Microsoft Downplays Scope of Email Attack An unknown attacker used a support agent's credentials to access email content belonging to some Outlook, Hotmail users.
Microsoft on Monday maintained that an incident reported over the weekend about an unknown attacker using a customer support agent's credentials to access email content belonging to users of MSN, Outlook, and Hotmail accounts, affected only a limited number of users.
In initial comments on Saturday to TechCrunch—the first to report on the intrusion—Microsoft confirmed that email accounts belonging to just a few users had been compromised.
The company said the attackers had not accessed or viewed the actual content of the emails or any attachments. Instead, only certain other information related to a user's account such as the email address, subject lines, email folders, and email addresses of people the user has communicated with, had been viewed or accessed.
An email from Microsoft to one of the victims that was later posted Saturday to Reddit, described the unauthorized access as lasting from Jan. 1, 2019 and March 28, 2019. The letter warned the user to be wary about phishing attempts while noting that Microsoft had no idea why the intruders might have viewed the email information or how it might have been used. Microsoft immediately disabled the stolen credentials preventing further misuse the company said.
In later comments, including those made to Dark Reading today, Microsoft admitted that the intruders had actually accessed and viewed email content in some cases. The company did not provide any specifics on the number of users that might have had their email accounts compromised in this manner, however.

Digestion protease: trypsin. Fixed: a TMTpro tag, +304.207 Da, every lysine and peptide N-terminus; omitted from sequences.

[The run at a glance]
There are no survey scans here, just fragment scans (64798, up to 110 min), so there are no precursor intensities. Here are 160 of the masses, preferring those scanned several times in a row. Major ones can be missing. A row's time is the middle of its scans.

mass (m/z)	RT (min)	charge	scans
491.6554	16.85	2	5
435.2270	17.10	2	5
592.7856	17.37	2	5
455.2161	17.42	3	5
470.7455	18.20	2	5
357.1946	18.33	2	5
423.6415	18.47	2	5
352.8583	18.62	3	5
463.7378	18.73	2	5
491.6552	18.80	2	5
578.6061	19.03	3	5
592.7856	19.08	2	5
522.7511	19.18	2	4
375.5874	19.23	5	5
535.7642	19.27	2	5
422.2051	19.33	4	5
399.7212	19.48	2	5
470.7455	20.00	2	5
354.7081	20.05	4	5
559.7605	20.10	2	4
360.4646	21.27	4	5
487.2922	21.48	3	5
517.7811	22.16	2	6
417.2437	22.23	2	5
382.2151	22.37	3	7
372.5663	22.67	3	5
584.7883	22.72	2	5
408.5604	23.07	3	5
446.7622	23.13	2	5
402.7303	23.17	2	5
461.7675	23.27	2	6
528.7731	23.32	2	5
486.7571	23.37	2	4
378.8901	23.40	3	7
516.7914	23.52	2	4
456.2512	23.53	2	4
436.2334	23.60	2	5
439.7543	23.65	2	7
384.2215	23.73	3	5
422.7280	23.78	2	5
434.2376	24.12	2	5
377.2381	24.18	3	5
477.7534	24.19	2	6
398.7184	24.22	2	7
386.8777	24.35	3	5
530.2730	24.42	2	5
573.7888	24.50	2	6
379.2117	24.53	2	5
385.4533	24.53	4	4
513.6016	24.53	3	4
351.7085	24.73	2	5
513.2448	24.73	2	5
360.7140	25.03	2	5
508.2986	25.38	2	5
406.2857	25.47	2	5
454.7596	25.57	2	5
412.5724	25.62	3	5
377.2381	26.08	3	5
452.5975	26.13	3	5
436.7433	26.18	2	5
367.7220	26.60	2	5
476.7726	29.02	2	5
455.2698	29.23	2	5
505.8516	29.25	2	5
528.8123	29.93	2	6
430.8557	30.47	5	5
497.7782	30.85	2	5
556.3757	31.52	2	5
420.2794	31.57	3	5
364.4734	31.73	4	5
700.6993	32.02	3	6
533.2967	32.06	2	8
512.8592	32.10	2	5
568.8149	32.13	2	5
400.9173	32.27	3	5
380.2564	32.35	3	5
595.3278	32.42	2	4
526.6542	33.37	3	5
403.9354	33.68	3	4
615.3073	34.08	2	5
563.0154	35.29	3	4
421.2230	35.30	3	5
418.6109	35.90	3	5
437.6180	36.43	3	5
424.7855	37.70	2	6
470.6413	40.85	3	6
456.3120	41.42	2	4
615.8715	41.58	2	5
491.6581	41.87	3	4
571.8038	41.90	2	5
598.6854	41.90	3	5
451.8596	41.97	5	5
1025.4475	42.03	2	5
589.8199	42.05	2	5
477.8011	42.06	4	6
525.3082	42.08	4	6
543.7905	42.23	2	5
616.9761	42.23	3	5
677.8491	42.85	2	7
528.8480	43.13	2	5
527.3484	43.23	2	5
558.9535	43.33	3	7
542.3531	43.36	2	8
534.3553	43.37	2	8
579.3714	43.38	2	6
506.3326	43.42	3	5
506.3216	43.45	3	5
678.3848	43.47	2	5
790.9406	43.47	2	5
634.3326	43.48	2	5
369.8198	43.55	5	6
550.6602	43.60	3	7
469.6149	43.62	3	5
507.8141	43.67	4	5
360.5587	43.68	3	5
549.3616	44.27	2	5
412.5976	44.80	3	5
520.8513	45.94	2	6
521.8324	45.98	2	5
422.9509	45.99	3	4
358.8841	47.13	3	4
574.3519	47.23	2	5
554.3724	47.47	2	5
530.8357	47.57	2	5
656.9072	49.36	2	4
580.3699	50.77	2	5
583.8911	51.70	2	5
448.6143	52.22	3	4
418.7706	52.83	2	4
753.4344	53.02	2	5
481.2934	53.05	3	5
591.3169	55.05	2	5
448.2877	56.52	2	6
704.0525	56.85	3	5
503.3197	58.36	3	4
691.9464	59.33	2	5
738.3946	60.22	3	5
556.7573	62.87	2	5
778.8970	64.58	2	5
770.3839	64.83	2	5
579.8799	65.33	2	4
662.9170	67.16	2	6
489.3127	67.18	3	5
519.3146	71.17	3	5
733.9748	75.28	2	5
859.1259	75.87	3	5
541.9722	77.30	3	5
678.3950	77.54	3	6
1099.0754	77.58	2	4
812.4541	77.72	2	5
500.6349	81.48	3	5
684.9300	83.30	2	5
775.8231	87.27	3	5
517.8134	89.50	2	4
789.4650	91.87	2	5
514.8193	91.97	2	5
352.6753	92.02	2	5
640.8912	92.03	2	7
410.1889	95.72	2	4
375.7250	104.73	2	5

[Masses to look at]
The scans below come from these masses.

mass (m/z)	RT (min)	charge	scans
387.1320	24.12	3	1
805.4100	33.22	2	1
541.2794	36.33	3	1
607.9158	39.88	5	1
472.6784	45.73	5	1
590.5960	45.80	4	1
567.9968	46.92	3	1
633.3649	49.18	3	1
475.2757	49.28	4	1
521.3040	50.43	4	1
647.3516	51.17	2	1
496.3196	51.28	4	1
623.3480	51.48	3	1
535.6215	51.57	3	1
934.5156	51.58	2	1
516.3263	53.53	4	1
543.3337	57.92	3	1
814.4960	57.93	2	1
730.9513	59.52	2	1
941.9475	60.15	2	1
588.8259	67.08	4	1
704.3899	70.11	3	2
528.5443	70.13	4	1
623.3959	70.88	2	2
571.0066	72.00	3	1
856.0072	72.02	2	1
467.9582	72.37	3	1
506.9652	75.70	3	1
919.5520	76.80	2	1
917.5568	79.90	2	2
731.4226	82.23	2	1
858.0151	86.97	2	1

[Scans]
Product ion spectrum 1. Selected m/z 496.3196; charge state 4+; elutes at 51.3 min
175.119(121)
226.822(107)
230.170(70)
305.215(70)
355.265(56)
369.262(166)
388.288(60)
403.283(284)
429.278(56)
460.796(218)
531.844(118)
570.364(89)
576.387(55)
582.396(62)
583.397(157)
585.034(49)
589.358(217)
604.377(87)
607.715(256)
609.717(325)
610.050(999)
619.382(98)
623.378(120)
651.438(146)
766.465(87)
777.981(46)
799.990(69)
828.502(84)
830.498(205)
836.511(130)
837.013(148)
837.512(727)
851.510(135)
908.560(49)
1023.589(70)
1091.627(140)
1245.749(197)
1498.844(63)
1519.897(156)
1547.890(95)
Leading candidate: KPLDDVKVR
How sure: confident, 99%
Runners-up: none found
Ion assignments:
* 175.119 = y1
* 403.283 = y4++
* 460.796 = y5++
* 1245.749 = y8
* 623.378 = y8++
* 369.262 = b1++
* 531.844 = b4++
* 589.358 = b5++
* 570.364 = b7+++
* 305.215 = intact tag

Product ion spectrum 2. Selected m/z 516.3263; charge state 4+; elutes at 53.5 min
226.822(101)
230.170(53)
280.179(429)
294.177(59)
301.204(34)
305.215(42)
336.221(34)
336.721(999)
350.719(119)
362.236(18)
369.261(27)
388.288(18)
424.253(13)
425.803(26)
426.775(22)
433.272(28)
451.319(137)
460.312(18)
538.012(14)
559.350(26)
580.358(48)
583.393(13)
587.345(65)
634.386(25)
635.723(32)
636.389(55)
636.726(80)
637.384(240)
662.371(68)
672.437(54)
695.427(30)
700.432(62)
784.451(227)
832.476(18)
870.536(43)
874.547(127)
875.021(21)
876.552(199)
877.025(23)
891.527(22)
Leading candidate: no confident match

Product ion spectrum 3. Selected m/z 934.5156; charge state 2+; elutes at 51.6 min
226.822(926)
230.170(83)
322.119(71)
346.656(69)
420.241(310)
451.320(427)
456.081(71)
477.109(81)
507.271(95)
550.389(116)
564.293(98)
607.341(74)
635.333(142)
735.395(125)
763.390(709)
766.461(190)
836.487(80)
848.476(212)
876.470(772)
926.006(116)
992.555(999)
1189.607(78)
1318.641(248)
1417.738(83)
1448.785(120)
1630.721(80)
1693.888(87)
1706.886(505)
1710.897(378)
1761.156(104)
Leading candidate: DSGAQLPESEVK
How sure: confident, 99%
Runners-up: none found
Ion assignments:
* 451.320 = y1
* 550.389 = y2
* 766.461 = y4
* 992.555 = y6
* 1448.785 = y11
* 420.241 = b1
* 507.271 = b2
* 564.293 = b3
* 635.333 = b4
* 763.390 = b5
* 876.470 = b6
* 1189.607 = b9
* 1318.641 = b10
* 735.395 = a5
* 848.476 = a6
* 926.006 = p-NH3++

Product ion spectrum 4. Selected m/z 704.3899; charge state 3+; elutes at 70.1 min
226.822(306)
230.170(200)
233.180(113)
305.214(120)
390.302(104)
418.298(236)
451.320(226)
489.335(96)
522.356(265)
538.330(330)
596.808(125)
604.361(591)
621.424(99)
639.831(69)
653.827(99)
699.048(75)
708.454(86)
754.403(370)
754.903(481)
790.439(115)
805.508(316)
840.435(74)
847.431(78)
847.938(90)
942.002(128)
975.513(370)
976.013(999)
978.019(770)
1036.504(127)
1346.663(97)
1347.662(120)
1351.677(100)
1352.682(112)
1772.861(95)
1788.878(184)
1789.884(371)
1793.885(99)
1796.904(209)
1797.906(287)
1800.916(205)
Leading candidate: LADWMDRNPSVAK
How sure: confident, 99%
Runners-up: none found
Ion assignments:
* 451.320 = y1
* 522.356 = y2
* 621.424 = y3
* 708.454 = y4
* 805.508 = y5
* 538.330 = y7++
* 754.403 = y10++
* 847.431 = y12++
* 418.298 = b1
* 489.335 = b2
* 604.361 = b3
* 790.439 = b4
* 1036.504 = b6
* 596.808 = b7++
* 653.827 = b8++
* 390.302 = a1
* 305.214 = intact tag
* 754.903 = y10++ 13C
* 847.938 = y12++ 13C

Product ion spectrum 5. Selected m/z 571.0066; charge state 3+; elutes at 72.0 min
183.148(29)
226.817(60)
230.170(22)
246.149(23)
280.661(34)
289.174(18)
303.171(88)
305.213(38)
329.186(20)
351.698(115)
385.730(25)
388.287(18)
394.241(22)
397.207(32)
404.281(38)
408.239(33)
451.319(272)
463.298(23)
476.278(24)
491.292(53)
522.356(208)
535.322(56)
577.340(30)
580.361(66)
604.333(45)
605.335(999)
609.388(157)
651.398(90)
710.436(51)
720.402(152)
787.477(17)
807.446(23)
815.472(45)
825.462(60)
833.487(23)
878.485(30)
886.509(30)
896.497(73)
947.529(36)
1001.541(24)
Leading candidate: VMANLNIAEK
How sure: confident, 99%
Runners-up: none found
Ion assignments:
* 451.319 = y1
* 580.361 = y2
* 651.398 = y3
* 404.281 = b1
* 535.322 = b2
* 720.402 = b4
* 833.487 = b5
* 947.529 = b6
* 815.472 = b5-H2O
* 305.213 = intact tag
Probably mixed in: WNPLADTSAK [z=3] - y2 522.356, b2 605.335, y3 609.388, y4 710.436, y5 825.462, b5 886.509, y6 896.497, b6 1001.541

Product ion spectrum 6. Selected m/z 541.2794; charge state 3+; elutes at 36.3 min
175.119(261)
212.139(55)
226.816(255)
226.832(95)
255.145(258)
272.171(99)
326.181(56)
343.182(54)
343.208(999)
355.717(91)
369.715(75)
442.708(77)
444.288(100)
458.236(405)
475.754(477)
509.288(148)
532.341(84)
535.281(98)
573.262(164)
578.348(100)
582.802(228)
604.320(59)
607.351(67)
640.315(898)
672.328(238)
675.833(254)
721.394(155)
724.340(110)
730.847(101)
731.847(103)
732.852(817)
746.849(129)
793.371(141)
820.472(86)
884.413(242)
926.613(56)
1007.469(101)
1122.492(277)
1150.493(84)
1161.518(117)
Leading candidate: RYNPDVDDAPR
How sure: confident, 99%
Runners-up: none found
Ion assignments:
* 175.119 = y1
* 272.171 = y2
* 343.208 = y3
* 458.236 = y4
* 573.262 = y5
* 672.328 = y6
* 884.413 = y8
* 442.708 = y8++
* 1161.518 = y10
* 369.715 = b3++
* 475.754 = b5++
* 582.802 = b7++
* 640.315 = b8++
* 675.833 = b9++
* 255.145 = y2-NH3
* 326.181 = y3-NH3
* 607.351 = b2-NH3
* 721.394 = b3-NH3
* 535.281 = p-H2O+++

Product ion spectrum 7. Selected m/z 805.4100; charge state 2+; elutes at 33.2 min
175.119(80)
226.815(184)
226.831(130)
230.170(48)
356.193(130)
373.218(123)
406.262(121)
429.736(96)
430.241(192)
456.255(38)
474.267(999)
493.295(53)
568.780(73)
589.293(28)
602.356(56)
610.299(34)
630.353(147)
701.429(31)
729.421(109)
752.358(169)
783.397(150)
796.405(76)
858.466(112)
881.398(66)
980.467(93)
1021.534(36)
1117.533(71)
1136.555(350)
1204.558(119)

"Our notification to the majority of those impacted noted that bad actors would not have had unauthorized access to the content of e-mails or attachments," a Microsoft spokesperson said. However, with approximately 6% of the already "limited subset" of users overall that were impacted, the attackers had unauthorized access to email content as well.
"We addressed this scheme, which affected a limited subset of consumer accounts, by disabling the compromised credentials and blocking the perpetrators' access," the company said. Microsoft also has increased detection and monitoring of the impacted email accounts out of an abundance of caution.
The relatively scant details from Microsoft about the intrusion is prompting questions about how attackers might have obtained the support agent's credentials, why the breach remained undetected for close to three months, how the company discovered it, and what the intruders might have been after.
Similarly, it's unclear if the support agent was specifically targeted because of the access that his or her credentials provided to customer email information.
"This breach, albeit seemingly fairly limited in scope, still follows a familiar pattern," said David Higgins, technical director at CyberArk. "Attackers compromised privileged credentials in order to gain greater access to wider customer data." The takeaway for enterprises is to pay more attention to administrator accounts and to accounts with privileged access to sensitive customer and business data.
Attacks involving the use of valid credentials can be very hard to detect, added Tim Erlin, vice president of product management and strategy at Tripwire. So it is important for organization to ensure and enforce separation of duties to mitigate the scope of attacks such as the one on Microsoft he said.
"While there’s a certain amount of schadenfreude in discussing the security failings of a company like Microsoft, these types of incidents should really force every organization to evaluate how they've implemented their own security controls," Erlin said.
News of the Microsoft email hack somewhat ironically enough came just days after news about Yahoo reaching a $117.5 million accord with victims of breaches at the company that ended up exposing email addresses, passwords, and other data of some 3 billion users.
Jai Vijayan is a seasoned technology reporter with over 20 years of experience in IT trade journalism. He was most recently a Senior Editor at Computerworld, where he covered information security and data privacy issues for the publication. Over the course of his 20-year ... View Full Bio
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